This page focuses on the course 6.849 Geometric Folding Algorithms: Linkages, Origami, Polyhedra as it was taught by Prof. Erik Demaine in Fall 2012.
This course is about folding forms, which encompasses any kind of reconfigurable structure that can change shape dynamically. There is a lot of excitement about applying folding to various disciplines such as science and engineering. The applications motivate the underlying mathematics of how to understand reconfigurable structures, the algorithms of how to fold your robotic arm into a desired shape, and even how to design new origami or new folding structures that do whatever you want.
Course Goals for Students
- To appreciate the mathematics and algorithms behind analyzing and designing physical folds
- To develop a thorough understanding of recently proven results to folding problems
- To gain experience in working on open problems in the field
In the following pages, Prof. Demaine describes various aspects of how he teaches 6.849 Geometric Folding Algorithms: Linkages, Origami, Polyhedra.
- Research as the Spirit of the Course
- Open-Problem Sessions and Collaboration
- Inverted Lecture Format in Fall 2012
- Other Individuals’ Influences on Course Content
- Sharing Course Materials
6.046J/18.410J Design and Analysis of Algorithms, or equivalent background in discrete mathematics and algorithms. Alternatively, permission from the instructor.
H-Level graduate credit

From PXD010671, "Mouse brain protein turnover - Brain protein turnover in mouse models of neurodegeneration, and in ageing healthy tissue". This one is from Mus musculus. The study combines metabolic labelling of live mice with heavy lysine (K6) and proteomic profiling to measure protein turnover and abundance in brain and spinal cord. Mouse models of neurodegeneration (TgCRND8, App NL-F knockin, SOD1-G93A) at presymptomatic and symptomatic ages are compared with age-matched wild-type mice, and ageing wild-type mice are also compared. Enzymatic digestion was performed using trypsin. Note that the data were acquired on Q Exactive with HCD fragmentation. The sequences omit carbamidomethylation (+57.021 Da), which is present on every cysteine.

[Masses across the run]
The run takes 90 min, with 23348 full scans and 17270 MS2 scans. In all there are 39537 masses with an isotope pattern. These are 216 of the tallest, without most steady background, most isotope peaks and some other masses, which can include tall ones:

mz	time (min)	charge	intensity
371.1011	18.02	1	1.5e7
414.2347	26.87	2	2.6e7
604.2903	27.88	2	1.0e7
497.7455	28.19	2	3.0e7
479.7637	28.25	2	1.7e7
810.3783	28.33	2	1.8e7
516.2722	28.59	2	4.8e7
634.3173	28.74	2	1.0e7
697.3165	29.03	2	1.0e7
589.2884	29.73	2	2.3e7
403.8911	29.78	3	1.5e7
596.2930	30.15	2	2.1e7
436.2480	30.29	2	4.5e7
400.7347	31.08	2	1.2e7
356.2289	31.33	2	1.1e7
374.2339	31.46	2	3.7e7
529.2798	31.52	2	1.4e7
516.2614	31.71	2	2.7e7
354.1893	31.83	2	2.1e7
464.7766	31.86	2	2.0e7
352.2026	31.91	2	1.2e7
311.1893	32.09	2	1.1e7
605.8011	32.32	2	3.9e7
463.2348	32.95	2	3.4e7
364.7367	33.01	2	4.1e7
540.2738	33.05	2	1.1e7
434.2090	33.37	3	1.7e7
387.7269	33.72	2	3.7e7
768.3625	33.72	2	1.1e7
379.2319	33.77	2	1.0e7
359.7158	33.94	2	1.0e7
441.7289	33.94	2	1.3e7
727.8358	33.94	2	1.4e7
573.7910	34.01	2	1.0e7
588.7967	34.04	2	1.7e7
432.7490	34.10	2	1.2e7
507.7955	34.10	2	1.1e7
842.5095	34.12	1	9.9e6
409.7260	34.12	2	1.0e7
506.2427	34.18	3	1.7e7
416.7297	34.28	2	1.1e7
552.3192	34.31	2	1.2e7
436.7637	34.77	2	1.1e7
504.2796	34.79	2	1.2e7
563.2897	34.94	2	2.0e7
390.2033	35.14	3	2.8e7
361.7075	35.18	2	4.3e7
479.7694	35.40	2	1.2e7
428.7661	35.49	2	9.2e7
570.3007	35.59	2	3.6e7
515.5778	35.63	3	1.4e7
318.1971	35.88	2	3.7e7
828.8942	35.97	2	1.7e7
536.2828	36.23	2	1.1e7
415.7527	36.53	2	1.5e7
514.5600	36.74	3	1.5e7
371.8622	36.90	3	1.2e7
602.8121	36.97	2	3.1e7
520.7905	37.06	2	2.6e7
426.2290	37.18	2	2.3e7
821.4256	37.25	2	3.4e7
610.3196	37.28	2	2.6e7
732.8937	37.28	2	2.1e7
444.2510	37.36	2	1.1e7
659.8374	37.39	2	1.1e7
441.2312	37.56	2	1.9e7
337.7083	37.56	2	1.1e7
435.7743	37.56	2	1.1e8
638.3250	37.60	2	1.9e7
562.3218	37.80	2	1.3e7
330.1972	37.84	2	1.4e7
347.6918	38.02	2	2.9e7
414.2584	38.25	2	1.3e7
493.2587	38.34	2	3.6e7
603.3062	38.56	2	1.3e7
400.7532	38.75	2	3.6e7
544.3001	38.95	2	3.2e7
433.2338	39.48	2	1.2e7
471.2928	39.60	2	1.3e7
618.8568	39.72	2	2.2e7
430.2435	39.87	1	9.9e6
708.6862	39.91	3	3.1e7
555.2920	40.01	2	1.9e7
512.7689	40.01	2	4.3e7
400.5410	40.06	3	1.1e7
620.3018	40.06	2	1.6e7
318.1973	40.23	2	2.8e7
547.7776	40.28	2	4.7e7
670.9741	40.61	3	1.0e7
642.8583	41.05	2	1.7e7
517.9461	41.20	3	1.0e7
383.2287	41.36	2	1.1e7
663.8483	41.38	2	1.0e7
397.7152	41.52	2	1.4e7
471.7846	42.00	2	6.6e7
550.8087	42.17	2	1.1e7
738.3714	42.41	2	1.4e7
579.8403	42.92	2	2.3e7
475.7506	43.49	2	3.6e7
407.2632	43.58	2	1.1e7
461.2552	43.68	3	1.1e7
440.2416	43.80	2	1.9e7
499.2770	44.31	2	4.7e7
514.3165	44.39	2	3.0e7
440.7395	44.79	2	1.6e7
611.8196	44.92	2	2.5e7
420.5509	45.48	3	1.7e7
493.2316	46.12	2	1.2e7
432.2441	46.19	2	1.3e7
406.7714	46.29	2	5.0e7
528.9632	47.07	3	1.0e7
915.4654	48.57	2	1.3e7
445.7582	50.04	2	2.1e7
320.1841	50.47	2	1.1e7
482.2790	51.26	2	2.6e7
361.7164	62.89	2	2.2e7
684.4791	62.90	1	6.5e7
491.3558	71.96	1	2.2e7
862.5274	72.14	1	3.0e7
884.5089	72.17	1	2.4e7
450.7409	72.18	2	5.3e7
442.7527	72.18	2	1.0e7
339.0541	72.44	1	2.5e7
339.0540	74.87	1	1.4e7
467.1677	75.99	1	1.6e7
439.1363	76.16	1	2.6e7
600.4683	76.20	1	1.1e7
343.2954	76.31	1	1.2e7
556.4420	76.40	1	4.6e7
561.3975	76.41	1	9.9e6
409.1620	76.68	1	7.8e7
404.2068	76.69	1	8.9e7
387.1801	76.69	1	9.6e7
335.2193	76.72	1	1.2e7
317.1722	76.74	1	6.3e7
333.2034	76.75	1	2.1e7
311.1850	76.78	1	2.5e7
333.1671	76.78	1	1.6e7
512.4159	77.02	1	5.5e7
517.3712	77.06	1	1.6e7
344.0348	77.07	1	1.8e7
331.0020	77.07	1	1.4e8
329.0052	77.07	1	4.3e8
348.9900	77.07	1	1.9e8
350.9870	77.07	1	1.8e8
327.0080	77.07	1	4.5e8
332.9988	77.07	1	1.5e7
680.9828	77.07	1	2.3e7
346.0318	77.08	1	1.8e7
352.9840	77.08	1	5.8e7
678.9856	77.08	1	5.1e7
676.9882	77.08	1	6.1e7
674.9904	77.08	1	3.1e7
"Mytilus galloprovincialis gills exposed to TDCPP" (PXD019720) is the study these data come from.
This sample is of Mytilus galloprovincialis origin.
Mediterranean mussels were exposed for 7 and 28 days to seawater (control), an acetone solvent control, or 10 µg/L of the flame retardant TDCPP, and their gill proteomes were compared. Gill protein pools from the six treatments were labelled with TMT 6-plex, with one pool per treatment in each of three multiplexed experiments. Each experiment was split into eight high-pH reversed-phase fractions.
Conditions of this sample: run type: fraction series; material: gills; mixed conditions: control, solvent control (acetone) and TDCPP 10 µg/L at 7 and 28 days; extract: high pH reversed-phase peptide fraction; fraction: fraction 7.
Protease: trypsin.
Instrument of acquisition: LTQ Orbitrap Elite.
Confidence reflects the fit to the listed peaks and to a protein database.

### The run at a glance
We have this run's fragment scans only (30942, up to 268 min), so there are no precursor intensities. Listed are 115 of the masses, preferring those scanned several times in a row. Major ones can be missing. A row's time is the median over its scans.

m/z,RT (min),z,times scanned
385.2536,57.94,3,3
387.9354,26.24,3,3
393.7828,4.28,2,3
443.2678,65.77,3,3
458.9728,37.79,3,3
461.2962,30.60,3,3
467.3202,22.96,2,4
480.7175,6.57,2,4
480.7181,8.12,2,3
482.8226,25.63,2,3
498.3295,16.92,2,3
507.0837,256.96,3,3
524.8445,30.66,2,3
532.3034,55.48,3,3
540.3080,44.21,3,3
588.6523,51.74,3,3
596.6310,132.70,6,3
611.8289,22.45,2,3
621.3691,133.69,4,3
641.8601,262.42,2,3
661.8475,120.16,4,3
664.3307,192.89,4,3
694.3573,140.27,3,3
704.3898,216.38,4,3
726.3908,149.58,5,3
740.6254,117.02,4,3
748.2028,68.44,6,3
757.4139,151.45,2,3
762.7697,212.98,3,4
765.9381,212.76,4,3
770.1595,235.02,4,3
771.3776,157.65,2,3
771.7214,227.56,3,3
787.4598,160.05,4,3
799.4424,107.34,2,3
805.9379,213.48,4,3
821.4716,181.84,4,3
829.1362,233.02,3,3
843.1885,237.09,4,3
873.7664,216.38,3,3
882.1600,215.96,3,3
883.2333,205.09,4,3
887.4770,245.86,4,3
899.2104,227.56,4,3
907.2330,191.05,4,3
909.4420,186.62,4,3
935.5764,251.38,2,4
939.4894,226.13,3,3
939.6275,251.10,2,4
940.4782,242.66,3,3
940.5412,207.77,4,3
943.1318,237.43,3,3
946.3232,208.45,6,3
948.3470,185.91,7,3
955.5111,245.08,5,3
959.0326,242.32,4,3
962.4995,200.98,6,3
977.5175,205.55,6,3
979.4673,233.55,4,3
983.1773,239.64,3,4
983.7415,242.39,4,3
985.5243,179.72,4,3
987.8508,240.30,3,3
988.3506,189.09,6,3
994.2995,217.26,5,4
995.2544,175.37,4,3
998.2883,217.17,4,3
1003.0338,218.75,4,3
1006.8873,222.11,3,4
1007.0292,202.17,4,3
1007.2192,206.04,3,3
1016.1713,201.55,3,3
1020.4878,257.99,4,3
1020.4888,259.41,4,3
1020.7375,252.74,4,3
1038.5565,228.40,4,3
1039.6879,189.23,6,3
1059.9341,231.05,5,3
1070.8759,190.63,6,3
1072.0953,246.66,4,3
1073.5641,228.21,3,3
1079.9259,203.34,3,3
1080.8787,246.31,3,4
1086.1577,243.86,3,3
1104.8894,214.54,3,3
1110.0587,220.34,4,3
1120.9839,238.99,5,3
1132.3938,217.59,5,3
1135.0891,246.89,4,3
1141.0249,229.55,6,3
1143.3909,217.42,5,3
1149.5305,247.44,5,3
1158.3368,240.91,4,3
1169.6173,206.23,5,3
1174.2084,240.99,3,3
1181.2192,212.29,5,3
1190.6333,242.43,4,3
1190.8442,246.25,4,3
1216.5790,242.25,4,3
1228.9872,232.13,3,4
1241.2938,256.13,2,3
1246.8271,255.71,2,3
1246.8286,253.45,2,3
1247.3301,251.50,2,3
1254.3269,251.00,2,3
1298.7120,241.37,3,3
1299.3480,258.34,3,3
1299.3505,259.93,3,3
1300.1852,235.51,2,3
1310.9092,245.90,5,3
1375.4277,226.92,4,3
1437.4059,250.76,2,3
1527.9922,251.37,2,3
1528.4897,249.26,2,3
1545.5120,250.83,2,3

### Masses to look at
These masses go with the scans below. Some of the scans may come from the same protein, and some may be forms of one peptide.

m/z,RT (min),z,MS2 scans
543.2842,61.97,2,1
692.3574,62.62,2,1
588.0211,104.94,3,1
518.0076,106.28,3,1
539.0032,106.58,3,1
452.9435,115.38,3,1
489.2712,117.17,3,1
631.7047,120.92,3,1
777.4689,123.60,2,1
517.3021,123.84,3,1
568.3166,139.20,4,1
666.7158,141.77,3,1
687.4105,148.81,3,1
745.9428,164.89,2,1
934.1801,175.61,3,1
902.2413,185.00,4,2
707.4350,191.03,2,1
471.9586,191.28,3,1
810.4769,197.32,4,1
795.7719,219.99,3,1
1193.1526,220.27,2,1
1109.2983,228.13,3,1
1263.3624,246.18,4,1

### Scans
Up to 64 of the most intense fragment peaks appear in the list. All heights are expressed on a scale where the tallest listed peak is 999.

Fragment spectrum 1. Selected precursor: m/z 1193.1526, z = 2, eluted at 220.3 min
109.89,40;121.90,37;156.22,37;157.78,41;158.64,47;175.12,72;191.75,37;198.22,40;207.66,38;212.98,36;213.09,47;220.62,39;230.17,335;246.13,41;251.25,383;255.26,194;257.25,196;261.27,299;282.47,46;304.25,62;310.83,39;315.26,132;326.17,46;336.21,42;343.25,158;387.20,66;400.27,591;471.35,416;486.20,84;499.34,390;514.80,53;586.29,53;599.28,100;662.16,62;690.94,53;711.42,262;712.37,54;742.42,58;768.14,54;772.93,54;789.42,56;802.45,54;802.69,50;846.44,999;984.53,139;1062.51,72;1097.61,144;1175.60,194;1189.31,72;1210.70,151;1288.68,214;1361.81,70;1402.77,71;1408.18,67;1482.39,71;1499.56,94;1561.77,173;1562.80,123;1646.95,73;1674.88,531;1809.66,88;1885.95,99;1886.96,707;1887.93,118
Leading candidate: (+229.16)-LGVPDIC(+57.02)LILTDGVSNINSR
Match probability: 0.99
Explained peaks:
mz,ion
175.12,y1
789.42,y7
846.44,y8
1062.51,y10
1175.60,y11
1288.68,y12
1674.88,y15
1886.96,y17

Every other fall semester
The students’ grades were based on the following activities:
- 10% Attendance
- 10% Class participation
- 20% Assignments
- 60% Final project
Breakdown by Year
2/3 undergraduate upperclassmen; 1/3 graduate students
Breakdown by Major
Mainly Electrical Engineering and Computer Science majors and Mathematics majors, with a few Architecture majors
Typical Student Background
Prof. Demaine reflects on the range of students that enroll in this course:
“This is a graduate course, so while it’s ostensibly for graduate students, there are very advanced MIT undergraduates who choose to take the course—occasionally even a freshman! Usually more upperclassmen undergrads take this course because they have run out of undergraduate courses to take and want to take cool graduate courses.
While 6.849 gets a lot of students from computer science and mathematics, we usually also get between three to five architects, which is a fun challenge for me because they have a really strong design background and come up with interesting applications for folding that I don’t always think about. While that has led in a lot of cool directions, their mathematics background is a bit weaker so I have tried to make the course as broadly accessible as possible. I have crafted the content so that it still captures the mathematical spirit without always going into the details of the proofs, or at least minimally so that they can be appreciated by those with a more intuitive, geometric understanding as opposed to a rigorous mathematics background.”
How Student Time Was Spent
During an average week, students were expected to spend 12–14 hours on the course, roughly divided as follows:
- Met 2 times per week for 1 hour per session; 24 sessions total
- The professor led most class sessions by addressing submitted questions, covering additional content and applications, and facilitating in-class folding exercises.
- The last four class sessions were set aside for students to present their final projects.
Out of Class
- Students were asked to watch a 1.5-hour video lecture prior to each respective class session.
- For the first few weeks, problem sets were assigned. These short homework assignments then gave way to students’ individual research on their final projects.
Open-Problem Sessions (Optional)
- Students were encouraged to attend optional sessions during which they worked to solve open problems that are currently being worked on in the field. To read more about these sessions, see Open-Problem Sessions and Collaboration.